• 23 Prophecy and Fulfillment in Messianic Psalms
  • 24 Prophecy and Fulfillment in Messianic Psalms (cont.)
  • 25 The Book of Proverbs
  • 26 Summary of Proverbs
  • 27 Outline of Proverbs
  • 28 I. The Purpose of Proverbs (1:1-7)
  • 29 Outline of Proverbs (cont.) II. Proverbs to the Youth (1:8-9:18): Obey Parents (1:8,9) Avoid Bad Company (1:10-19) Seek Wisdom (1:20-2:22) Benefits of Wisdom (3:1-26) Be Kind to Others (3:27-35) Father Says Get Wisdom (4:1-13) Avoid the Wicked (4:14-22) Keep Your Heart (4:23-27) Do Not Commit Adultery (5:1-14) Be Faithful to Your Spouse (5:15-23) Avoid Surety (6:1-5) Do Not Be Lazy (6:6-19) Do Not Commit Adultery (6:20-7:27) Praise of Wisdom (8:1-9:12) Foolish Woman (9:13-18)
  • 30 Outline of Proverbs III. Proverbs of Solomon (10:1-24:34): Proverbs Contrasting the Godly and the Wicked (10:1-15:33) Proverbs Encouraging Godly Lives (16:1- 22:16) Proverbs Concerning Various Situations (22:17-23:34)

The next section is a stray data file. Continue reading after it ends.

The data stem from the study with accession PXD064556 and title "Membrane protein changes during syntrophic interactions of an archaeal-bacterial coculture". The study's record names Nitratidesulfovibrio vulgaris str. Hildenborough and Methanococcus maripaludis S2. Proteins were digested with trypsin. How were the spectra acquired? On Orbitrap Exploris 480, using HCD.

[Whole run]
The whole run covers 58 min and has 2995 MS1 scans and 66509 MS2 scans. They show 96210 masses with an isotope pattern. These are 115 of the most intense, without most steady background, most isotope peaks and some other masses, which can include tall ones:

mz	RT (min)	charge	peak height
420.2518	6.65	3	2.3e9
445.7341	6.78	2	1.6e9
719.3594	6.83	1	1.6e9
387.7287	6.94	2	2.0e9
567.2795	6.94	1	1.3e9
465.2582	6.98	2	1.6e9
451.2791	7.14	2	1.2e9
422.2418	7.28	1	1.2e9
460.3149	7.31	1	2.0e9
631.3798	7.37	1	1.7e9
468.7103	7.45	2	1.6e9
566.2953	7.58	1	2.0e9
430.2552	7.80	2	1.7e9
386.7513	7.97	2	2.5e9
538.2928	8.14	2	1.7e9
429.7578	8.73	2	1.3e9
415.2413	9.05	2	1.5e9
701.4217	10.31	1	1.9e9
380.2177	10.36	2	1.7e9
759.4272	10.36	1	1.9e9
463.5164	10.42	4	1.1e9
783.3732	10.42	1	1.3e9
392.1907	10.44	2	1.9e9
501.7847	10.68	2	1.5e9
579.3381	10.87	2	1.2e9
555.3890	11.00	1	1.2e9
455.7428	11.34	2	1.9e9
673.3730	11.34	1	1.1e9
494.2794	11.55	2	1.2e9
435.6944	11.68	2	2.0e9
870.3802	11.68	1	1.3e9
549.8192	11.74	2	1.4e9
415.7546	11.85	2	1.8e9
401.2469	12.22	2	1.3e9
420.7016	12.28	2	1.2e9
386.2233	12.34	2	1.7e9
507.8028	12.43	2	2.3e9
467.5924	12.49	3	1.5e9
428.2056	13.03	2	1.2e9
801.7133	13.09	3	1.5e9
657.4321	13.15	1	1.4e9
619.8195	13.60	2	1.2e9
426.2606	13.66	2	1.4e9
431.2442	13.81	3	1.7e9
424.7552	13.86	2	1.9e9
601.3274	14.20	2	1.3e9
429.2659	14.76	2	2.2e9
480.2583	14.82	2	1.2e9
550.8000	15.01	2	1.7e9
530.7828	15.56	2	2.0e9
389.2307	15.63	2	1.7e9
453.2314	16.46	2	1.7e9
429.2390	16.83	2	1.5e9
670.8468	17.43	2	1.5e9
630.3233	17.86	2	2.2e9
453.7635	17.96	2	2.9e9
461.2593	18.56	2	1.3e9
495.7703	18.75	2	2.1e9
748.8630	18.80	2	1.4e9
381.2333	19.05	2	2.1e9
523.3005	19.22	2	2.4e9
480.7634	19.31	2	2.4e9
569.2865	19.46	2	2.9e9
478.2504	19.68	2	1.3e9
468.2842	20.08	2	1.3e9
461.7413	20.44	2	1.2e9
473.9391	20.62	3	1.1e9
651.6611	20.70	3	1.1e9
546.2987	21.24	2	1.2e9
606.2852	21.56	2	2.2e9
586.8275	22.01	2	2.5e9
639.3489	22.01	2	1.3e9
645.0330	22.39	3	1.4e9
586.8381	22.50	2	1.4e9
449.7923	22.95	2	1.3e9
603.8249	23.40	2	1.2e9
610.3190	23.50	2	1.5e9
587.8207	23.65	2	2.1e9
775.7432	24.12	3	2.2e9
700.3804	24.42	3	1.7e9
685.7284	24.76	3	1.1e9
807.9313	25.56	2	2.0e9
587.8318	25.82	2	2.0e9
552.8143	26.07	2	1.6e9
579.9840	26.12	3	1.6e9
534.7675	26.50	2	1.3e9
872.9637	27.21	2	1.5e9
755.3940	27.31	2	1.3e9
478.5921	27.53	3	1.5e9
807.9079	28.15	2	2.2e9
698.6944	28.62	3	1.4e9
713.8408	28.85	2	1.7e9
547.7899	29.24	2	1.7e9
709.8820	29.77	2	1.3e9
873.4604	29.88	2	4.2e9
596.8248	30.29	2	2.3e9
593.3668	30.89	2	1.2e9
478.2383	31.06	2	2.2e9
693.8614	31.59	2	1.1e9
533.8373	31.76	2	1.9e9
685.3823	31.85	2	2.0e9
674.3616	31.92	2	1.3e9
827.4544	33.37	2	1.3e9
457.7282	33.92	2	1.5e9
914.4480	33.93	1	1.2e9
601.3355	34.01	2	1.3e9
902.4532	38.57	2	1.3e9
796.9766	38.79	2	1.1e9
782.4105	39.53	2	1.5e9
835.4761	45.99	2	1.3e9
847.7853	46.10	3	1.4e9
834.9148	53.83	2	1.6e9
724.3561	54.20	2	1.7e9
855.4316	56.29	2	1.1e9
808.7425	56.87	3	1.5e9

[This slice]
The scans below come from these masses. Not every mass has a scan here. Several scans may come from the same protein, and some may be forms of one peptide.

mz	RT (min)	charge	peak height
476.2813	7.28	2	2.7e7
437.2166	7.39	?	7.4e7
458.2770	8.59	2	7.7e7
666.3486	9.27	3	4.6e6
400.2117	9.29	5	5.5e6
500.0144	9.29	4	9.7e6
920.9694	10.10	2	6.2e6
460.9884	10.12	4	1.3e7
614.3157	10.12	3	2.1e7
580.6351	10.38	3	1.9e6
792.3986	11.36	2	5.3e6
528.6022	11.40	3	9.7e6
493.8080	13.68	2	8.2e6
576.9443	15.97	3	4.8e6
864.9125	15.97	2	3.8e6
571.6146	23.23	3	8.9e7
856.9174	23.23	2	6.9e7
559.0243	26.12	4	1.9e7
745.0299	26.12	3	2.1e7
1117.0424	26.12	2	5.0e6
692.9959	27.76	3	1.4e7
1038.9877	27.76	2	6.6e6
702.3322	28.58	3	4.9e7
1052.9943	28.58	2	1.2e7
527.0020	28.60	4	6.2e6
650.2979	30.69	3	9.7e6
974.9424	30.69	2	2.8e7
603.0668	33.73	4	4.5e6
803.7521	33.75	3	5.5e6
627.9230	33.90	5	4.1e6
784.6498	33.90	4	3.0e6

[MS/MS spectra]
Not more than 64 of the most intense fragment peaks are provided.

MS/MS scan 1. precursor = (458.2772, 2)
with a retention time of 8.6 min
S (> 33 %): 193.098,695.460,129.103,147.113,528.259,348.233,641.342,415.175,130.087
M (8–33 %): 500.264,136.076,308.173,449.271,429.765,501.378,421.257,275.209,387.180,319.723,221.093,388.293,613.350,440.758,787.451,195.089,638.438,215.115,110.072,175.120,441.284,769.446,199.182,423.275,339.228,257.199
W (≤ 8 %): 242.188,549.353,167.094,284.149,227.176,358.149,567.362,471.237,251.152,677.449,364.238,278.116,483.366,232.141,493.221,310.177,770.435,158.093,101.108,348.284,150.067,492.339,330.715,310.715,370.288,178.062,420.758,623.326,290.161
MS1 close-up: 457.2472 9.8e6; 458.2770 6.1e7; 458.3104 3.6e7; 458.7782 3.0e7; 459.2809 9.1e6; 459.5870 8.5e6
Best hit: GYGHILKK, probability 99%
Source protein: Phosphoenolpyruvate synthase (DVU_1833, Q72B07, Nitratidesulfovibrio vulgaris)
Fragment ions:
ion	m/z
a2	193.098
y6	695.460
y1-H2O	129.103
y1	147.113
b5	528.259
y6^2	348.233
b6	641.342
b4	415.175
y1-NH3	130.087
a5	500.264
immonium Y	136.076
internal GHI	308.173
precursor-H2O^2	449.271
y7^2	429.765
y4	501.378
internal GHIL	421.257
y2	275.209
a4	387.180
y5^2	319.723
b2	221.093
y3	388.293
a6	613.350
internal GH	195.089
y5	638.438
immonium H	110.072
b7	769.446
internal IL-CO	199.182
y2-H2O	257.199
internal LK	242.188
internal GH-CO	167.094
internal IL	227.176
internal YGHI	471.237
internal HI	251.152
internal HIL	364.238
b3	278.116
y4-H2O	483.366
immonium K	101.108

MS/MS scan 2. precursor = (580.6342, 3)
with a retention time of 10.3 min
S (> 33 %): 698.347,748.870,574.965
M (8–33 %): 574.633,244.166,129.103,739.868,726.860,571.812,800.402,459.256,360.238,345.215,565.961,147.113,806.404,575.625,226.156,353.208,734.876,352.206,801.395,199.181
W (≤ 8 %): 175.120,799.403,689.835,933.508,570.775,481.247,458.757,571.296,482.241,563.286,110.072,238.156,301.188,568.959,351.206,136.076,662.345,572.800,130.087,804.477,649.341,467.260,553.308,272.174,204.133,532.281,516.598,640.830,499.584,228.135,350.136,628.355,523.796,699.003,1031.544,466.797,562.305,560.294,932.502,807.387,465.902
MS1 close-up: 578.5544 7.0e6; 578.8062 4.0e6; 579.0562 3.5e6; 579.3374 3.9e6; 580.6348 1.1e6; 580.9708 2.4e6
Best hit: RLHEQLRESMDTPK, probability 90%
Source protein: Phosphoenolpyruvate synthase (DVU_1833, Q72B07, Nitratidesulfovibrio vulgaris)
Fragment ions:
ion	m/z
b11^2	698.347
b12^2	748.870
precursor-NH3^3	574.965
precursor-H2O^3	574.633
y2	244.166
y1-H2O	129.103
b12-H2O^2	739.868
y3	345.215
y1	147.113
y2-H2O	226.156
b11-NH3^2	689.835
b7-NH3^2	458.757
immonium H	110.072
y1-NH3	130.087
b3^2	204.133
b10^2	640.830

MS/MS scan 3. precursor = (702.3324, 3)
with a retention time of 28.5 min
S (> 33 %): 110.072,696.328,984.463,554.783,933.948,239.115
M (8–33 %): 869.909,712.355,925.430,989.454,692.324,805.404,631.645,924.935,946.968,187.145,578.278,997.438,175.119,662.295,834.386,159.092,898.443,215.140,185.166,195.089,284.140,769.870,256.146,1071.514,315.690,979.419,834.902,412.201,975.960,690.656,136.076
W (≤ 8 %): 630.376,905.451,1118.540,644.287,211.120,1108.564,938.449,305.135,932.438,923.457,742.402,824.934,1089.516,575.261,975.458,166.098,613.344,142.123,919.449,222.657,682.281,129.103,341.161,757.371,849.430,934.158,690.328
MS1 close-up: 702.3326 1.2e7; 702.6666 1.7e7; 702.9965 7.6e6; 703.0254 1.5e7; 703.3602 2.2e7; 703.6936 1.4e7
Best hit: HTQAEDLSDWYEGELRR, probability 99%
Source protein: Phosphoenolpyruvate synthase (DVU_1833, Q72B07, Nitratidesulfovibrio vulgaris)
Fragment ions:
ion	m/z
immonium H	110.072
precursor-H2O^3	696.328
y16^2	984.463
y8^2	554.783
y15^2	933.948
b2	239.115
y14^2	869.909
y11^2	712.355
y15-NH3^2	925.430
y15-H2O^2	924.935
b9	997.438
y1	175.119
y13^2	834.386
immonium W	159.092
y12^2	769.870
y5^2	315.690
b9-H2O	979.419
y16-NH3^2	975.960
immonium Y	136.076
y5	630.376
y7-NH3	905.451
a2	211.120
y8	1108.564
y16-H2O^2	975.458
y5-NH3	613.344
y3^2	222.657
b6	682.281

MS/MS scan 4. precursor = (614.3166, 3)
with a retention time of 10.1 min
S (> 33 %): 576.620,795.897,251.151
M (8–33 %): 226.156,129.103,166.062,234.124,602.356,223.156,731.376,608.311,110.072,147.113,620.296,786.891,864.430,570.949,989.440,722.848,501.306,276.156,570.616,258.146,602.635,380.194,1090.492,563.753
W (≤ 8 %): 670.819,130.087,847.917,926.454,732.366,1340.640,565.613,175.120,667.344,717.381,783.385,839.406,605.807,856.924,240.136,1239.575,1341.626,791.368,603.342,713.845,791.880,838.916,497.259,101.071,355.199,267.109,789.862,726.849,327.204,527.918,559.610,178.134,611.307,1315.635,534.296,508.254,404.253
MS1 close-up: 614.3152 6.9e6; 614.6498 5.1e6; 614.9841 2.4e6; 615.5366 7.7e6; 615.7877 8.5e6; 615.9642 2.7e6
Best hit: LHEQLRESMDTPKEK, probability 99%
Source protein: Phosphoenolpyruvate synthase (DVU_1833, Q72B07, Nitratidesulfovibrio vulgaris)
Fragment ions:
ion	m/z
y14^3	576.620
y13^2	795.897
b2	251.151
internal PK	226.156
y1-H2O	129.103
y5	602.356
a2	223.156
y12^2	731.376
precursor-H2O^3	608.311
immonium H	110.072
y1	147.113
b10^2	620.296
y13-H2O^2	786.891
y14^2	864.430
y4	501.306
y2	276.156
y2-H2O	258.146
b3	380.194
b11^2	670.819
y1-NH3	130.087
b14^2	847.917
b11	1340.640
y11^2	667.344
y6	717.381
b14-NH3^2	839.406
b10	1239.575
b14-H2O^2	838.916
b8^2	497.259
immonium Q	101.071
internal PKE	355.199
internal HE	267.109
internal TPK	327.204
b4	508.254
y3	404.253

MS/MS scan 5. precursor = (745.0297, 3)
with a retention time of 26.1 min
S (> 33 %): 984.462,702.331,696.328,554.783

• 31 Outline of Proverbs IV. Proverbs of Solomon Copied by Hezekiah’s Men (25:1-29:27): Proverbs Regulating Relationships with Others (25:1- 26:28) Proverbs Regulating Various Activities (27:1-29:27) V. The Words of Agur (30:1-33) VI. The Words of King Lemuel (21:1-31): Wisdom for Leaders (31:1-9) Wise Woman (31:10-31)
  • 32 Ecclesiastes
  • 33 Summary of Ecclesiastes
  • 34 Outline of Ecclesiastes
  • 35 Part I: The Thesis That “All Is Vanity” (1:1-11) Introduction of Vanity (1:1-3) Illustrations of Vanity (1:4-11)
  • 36 Part II: The Proof That “All Is Vanity” (1:1-11) From Experience (1:12-2:26): Vanity of Striving After Wisdom (1:12-18) Vanity of Striving After Pleasure (2:1-3) Vanity of Great Accomplishments (2:-17) Vanity of Hard Labor (2:18-23) Conclusion: Be Content (2:24-26)
  • 37 Part II: The Proof That “All Is Vanity” (1:1-11) (cont.) From Observation (3:1-6:12): Immutability of God’s Program (3:1-22) Inequalities of Life (4:1-16) Insufficiencies of Human Religion (5:1-7) Insufficiencies of Wealth (5:8-20) Inescapable Vanity of Life (6:1-12)